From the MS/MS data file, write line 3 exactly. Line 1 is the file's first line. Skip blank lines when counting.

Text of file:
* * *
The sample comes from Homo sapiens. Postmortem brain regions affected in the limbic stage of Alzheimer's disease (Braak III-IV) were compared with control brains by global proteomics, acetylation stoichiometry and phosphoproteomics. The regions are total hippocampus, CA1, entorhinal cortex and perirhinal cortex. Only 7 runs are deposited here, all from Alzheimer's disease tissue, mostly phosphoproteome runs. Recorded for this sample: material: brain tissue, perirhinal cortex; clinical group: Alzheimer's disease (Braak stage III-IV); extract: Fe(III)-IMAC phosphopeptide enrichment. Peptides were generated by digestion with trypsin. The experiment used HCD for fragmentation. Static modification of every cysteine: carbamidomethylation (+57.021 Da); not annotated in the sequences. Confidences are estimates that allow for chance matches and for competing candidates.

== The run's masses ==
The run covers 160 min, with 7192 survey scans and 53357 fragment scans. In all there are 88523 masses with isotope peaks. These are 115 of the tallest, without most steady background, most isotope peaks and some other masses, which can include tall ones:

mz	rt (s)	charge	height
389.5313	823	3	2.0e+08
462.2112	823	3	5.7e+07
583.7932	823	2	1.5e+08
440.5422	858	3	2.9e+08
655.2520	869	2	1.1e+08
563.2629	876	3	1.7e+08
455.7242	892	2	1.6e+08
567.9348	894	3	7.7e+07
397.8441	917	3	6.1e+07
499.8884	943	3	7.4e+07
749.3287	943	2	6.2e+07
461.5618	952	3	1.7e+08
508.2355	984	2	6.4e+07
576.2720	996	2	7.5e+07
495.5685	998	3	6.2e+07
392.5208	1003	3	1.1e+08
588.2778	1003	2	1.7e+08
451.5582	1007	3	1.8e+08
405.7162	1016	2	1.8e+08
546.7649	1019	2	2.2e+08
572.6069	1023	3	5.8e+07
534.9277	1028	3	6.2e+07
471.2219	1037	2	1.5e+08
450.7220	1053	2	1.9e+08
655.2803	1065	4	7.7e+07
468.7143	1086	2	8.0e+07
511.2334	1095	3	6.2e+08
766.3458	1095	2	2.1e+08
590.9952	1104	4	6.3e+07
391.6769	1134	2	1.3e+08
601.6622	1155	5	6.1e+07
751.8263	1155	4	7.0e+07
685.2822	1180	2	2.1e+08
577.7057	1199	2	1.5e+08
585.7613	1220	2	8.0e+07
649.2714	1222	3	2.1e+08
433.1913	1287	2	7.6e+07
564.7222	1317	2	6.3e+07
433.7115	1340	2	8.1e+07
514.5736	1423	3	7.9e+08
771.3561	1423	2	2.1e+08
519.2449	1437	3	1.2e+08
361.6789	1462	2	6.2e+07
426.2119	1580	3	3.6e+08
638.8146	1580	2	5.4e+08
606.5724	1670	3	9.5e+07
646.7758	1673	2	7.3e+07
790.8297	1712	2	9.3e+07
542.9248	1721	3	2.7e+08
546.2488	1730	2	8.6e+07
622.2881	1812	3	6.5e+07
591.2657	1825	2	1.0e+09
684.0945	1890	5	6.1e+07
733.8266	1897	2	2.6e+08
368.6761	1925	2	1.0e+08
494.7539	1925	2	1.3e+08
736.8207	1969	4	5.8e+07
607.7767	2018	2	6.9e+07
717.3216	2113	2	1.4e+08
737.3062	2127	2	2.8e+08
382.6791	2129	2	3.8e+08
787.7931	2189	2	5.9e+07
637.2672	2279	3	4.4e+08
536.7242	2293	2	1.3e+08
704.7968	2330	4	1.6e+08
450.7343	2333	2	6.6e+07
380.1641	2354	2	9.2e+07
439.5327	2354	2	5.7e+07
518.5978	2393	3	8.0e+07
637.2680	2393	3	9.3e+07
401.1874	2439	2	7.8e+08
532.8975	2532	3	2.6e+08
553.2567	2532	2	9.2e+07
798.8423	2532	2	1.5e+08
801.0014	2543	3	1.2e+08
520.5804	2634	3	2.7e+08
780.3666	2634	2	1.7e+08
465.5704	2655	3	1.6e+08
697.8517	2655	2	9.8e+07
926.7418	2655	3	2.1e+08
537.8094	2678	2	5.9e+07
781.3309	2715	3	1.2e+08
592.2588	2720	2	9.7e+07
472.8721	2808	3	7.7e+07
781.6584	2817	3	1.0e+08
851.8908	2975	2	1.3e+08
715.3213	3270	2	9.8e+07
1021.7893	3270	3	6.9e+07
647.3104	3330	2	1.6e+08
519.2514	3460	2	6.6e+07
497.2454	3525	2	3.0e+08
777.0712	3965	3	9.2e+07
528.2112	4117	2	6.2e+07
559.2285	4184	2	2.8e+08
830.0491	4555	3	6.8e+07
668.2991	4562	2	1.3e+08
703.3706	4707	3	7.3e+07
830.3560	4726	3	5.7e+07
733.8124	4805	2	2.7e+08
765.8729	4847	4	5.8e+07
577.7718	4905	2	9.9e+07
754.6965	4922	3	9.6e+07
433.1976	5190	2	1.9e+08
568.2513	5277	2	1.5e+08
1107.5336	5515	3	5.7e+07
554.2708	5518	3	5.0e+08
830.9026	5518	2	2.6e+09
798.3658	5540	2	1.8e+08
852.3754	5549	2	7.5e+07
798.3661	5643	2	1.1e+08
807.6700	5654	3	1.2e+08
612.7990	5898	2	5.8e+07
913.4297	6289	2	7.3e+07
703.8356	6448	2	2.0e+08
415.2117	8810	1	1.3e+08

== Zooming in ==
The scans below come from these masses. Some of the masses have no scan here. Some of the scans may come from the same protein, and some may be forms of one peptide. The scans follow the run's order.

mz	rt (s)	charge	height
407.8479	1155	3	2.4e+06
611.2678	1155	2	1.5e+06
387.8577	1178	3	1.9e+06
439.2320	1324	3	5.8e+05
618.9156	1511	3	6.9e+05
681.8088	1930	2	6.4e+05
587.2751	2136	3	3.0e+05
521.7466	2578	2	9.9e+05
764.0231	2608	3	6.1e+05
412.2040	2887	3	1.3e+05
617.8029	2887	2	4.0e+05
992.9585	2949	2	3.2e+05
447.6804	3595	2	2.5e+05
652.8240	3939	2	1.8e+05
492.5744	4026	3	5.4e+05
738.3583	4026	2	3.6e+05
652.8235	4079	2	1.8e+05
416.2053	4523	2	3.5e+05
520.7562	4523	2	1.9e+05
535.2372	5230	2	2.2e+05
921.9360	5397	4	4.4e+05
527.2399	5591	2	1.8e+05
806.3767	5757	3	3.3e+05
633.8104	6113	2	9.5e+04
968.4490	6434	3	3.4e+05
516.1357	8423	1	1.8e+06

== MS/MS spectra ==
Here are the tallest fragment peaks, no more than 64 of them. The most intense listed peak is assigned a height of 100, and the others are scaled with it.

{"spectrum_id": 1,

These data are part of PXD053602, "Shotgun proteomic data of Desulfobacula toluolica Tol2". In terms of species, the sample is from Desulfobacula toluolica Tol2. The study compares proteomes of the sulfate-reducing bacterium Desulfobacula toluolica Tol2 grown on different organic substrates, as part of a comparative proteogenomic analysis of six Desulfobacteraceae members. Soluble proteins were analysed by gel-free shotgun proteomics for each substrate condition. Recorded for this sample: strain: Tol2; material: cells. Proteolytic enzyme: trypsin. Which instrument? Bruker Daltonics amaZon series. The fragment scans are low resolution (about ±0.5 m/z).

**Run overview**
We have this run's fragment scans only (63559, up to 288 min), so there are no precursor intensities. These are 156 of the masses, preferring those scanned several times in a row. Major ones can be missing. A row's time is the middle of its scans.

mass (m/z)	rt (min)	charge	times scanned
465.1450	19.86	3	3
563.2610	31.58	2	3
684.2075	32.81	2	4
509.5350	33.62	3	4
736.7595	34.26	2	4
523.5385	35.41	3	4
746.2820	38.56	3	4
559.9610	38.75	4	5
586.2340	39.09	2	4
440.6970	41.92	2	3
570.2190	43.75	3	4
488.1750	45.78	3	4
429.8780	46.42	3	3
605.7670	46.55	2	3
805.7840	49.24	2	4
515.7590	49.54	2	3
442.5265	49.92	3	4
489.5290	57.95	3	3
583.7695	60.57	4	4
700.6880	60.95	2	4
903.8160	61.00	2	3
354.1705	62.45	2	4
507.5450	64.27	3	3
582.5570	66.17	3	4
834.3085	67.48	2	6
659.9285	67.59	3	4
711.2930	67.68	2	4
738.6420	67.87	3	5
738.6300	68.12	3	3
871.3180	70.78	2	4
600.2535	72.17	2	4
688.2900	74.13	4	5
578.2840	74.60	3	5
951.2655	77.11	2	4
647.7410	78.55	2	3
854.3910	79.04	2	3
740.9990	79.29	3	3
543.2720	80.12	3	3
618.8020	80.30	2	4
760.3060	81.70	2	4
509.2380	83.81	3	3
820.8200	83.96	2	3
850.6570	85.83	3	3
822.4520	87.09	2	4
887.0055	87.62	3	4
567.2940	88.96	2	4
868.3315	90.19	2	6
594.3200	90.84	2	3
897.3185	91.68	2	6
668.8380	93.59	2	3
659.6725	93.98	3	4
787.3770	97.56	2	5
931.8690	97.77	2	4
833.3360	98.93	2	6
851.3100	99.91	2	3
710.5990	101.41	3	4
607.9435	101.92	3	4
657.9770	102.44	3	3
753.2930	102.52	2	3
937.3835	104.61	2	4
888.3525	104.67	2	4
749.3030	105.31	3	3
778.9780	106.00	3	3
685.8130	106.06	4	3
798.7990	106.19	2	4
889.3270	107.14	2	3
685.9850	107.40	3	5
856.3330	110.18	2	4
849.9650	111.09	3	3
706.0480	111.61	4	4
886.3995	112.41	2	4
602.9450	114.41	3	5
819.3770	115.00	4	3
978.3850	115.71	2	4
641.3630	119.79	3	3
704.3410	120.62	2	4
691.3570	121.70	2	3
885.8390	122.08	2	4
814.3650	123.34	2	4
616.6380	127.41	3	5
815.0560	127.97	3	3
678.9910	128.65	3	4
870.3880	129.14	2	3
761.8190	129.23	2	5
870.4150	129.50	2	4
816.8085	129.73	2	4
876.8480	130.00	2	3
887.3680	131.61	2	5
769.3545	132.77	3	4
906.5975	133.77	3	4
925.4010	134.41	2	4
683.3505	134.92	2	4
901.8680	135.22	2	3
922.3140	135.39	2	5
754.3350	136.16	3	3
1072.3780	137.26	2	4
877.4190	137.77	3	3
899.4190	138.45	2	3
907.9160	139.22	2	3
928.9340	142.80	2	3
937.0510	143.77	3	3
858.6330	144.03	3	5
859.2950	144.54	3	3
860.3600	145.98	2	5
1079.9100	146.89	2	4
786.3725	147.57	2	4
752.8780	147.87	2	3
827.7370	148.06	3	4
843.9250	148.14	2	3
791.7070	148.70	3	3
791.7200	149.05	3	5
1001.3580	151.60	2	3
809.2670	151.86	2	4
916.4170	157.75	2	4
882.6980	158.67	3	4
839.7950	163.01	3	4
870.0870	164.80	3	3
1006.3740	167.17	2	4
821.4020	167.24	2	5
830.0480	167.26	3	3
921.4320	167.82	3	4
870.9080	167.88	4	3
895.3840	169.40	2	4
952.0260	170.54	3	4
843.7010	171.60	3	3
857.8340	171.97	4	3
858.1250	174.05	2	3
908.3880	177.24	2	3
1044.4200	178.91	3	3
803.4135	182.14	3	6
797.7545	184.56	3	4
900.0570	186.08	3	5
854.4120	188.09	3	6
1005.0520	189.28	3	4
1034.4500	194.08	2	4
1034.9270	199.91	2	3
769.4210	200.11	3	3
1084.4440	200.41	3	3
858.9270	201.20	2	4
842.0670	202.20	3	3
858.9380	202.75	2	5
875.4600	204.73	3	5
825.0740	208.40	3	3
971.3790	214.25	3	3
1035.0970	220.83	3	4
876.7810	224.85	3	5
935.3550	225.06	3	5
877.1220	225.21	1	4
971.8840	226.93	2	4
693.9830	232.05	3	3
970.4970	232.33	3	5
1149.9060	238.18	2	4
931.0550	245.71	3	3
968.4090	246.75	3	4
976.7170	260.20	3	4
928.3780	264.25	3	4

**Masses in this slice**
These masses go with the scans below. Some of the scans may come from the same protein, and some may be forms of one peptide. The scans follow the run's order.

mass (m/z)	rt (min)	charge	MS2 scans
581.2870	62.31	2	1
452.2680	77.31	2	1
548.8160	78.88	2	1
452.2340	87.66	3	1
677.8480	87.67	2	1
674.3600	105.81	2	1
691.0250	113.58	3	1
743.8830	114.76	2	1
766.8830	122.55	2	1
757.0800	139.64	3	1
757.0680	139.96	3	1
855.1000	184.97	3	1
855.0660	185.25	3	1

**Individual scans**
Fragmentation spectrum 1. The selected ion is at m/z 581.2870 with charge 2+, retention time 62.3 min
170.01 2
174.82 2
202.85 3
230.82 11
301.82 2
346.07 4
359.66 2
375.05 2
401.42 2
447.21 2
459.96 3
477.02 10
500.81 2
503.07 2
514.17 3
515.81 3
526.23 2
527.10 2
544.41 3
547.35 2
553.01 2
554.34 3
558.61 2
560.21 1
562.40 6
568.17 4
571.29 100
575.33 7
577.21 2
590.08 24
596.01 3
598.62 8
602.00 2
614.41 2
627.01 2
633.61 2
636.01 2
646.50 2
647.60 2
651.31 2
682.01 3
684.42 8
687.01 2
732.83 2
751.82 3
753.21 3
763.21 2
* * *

The run covers 160 min, with 7192 survey scans and 53357 fragment scans. In all there are 88523 masses with isotope peaks. These are 115 of the tallest, without most steady background, most isotope peaks and some other masses, which can include tall ones: